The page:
Walking with God Contemplation

This contemplation is also available as an audio recording.


Each week I have invited you to journey with me for a while as I have offered centring exercises, contemplations and meditations. This week is no different but the invitation to come, to walk, to journey is openly stated and clear.

The theme this week is “Walking with God” with the underlying invitation to be aware of God’s presence with us at all times. We do not need to come away to walk with him, we need simply to be open to him and aware of him with us.

Simple to say, of course. Harder to do all the time! However, I hope the material helps us to think about how we do walk and God’s constant invitation to let him reveal how he is with us so that he can sustain and guide us through the ups and downs of whatever a day holds if we remain alert for him and keep in step with him.


I would like to take you for a walk. I will guide you but you will walk alone.

You will travel in your imagination so you are as fit and healthy for this walk as you might wish to be.

You are dressed in walking boots for the terrain ahead is uneven and you need to be prepared for there may, at times, be mud underfoot, tree branches to step over, slippery mulch or a sloping path. Good footwear is essential.

We are standing at the start of a path. It is clear and visible but you cannot see as far as you might because there are overgrown bushes blocking the path and view beyond.

As you stand there, you register the presence of a building nearby, the sound of music coming from a window, the echo of a football bouncing

off a metal fence, the occasional rumble of distant traffic and beneath it all, the easily missed, but enticing sound of water flowing somewhere in the distance.

The sun is high overhead but its intensity is softened by the canopy of trees and bushes which line the path. A light breeze makes shadows from the leaves and branches dance around you.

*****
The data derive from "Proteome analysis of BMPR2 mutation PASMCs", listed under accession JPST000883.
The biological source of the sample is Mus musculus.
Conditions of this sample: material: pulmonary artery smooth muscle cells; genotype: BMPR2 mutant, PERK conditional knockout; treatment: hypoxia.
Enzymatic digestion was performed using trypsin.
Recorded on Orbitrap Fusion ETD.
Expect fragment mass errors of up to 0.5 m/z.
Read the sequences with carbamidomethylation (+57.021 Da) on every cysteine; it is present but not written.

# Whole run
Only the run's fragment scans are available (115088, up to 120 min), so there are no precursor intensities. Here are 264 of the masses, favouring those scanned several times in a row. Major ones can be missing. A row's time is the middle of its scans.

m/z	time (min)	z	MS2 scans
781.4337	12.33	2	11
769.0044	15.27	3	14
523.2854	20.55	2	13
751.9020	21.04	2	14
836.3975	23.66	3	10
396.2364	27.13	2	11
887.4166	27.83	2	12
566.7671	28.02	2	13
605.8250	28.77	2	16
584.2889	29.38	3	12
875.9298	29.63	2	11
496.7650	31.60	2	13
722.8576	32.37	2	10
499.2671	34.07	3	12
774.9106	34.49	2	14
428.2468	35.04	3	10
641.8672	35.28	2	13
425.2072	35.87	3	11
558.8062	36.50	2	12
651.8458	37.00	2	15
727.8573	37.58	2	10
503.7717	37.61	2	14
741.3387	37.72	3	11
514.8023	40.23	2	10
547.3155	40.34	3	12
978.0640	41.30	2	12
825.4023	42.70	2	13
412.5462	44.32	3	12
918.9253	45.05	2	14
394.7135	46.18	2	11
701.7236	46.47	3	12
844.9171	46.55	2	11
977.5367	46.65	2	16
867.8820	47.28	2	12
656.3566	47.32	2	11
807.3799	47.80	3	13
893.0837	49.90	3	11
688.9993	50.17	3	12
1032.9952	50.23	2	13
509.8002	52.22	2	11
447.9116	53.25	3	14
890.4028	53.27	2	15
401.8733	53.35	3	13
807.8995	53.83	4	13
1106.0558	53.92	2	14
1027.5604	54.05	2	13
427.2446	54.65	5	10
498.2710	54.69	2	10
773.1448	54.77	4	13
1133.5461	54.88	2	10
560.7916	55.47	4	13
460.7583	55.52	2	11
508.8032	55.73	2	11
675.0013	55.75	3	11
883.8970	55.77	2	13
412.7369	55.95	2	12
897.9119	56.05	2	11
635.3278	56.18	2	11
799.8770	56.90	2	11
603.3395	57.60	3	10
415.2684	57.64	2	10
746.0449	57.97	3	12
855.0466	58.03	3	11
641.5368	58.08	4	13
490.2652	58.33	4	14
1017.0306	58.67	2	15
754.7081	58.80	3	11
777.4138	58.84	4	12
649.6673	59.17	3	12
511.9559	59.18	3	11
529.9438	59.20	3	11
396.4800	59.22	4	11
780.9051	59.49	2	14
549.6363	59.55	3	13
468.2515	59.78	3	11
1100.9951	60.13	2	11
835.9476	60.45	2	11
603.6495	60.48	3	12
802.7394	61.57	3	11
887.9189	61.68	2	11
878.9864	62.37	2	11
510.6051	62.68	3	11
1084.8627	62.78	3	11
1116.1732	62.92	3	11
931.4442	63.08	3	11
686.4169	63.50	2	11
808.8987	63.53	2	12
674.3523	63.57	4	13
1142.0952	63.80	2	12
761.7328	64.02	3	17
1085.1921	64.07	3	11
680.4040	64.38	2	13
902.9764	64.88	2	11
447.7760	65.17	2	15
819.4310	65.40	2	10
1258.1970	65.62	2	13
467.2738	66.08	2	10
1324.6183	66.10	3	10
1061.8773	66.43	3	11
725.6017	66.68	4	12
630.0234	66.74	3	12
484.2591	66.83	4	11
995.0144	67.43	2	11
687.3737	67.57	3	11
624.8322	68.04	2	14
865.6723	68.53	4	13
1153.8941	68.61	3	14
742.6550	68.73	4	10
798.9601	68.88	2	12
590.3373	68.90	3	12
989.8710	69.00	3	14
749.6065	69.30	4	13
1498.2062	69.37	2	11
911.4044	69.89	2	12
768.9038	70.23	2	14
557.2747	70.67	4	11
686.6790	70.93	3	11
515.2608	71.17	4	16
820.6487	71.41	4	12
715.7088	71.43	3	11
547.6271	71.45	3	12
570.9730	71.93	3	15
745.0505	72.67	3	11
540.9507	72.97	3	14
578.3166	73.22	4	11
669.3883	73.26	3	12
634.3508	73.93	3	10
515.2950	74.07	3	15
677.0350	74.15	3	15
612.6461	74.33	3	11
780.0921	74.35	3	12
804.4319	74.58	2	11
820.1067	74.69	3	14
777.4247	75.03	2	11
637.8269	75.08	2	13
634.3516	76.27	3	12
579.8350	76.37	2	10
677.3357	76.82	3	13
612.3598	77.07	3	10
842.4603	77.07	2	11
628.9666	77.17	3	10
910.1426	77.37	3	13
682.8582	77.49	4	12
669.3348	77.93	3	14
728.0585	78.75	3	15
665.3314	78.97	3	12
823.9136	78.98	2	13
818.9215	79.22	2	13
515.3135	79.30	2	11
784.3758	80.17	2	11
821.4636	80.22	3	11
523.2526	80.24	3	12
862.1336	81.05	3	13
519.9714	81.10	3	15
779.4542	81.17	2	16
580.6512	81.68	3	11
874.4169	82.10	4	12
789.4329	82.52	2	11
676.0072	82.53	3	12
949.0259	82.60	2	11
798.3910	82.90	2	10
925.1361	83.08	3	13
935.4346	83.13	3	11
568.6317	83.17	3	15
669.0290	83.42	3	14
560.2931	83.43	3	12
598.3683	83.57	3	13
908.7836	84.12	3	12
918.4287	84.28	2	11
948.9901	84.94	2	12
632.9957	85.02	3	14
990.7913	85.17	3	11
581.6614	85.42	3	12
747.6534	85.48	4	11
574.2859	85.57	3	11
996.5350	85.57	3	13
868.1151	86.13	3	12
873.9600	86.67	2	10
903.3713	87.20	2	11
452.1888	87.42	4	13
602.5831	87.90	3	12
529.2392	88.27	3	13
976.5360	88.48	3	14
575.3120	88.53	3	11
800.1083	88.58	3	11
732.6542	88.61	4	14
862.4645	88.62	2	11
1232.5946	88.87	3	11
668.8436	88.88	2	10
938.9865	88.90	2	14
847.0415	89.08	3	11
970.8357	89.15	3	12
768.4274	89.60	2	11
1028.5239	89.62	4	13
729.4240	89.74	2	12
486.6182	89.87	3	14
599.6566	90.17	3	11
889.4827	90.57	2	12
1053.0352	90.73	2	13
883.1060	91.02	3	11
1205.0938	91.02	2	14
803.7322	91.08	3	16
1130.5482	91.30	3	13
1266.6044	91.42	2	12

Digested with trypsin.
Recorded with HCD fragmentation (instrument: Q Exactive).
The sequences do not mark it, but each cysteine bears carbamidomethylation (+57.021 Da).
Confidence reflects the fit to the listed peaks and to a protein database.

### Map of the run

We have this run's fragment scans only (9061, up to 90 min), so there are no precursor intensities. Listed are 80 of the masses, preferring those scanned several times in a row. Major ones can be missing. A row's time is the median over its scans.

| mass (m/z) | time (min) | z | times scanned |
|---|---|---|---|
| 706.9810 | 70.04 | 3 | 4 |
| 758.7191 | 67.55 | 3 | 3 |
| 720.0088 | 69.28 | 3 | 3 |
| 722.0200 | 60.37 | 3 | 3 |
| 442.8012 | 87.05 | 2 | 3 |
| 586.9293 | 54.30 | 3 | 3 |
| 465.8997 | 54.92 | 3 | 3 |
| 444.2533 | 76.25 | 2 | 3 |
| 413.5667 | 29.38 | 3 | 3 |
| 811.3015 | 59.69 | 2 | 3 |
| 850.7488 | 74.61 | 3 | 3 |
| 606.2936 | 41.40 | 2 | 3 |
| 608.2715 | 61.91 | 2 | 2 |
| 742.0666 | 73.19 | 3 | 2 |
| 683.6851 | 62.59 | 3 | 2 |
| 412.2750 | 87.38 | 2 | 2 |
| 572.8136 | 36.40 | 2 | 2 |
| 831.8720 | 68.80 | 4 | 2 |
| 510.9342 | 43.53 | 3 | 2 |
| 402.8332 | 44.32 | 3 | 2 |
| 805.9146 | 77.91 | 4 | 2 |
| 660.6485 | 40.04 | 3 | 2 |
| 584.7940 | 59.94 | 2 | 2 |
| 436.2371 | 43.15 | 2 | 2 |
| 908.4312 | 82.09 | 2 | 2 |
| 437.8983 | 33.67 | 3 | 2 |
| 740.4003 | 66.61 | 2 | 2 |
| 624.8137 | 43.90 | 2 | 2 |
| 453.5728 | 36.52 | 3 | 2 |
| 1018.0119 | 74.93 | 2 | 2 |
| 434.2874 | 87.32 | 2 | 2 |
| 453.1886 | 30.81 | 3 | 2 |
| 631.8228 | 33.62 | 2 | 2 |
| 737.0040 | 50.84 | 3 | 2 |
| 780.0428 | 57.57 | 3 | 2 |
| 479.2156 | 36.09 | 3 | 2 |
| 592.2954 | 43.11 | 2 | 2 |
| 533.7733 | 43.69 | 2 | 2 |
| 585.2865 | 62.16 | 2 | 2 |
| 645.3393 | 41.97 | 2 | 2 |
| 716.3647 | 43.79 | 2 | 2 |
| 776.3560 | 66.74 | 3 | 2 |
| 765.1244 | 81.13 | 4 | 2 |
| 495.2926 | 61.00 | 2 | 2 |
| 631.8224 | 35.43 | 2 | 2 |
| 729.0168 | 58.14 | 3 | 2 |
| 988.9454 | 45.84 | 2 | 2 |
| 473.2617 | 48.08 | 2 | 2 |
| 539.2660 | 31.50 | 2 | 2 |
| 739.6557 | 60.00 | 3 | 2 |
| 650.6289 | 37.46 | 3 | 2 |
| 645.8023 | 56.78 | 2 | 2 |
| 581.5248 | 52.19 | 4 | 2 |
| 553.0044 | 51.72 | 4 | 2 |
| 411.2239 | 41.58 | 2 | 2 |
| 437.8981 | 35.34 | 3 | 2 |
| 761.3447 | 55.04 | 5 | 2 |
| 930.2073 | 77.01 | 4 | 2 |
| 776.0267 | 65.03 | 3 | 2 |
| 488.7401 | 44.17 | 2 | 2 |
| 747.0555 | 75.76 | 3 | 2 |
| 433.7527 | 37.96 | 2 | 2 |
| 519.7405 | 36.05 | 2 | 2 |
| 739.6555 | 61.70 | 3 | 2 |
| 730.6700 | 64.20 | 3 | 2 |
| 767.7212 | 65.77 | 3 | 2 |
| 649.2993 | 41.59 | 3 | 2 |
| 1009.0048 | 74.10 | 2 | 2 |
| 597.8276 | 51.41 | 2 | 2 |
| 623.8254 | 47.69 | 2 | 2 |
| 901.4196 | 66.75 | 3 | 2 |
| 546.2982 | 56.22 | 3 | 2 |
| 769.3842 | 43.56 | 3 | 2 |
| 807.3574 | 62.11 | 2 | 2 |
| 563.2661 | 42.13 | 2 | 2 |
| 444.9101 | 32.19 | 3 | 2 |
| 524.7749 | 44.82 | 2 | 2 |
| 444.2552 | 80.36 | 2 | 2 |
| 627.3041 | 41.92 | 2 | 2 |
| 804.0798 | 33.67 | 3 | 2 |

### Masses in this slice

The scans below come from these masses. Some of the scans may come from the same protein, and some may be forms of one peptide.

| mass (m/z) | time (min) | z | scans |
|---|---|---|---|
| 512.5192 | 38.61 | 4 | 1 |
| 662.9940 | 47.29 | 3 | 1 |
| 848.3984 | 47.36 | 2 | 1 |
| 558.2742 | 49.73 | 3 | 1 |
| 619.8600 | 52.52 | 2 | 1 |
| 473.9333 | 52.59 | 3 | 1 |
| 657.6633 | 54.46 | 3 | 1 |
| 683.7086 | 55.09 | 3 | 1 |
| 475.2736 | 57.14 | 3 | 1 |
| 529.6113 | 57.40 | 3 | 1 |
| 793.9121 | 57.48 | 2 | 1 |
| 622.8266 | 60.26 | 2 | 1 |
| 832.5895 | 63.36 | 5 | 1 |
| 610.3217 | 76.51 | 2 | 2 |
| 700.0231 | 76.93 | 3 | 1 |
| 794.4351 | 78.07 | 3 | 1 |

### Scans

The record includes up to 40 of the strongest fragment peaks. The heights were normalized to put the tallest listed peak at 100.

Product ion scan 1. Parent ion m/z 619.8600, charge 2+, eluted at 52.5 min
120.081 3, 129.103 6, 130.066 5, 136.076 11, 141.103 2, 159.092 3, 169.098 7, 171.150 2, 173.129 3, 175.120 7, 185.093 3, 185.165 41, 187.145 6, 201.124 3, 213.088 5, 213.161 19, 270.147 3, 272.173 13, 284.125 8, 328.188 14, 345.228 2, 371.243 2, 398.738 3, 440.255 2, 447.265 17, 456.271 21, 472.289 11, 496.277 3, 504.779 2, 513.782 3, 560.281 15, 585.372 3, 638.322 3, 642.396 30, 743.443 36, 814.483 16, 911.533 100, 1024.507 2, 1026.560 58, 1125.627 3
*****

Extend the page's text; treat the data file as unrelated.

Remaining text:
There is the faint scent of lilac in full bloom permeating the air. You breathe deeply. The path ahead of you asks to be explored. You walk on.

The path is fairly narrow as you set off and, almost immediately, the overgrown bushes make the going awkward and mud from recent rainfall does not help. You have to duck and weave your way along bending almost in two at various points as the bushes and low branches force you lower and lower to progress. You are glad of your boots as you risk slipping. You think of turning back but the sound of the river is a little louder and clearer as the other noises recede and it invites you to persevere.

When you come out of the undergrowth you find yourself on a path strewn with the red and gold leaves of the copper birches planted along its way. This carpet sparkles in the sunlight and a feeling of wellbeing comes over you as the walk becomes easier.

Soon, though, the path takes you away from the river through a dark wood of pine; the going underfoot is soft and noiseless; the light is dim. Ahead of you, you see brilliant green foliage, spots of shimmering light and you can still hear, although its sound is more delicate and muted, the reassuring rhythms of the river. You keep your head up and look forward as you walk through this shadowy place.

Eventually, the dark wood is behind you and once again there is light and the sing-song sound of the river calling you on. The path, though, is heading ever so slightly down an incline and it is thick with mud. You have to concentrate on where you are putting your feet and, nearly falling, you grab hold of the branch of a bush to steady yourself as you stop for a moment to get your balance.

The path levels out into a beautiful bit of open woodland and you walk enjoying glimpses of the river between the trees. All the colours are intense – there are greens, flashes of copper, the dark rich tones of good earth, the deep hues of the water and the blue of the sky overhead.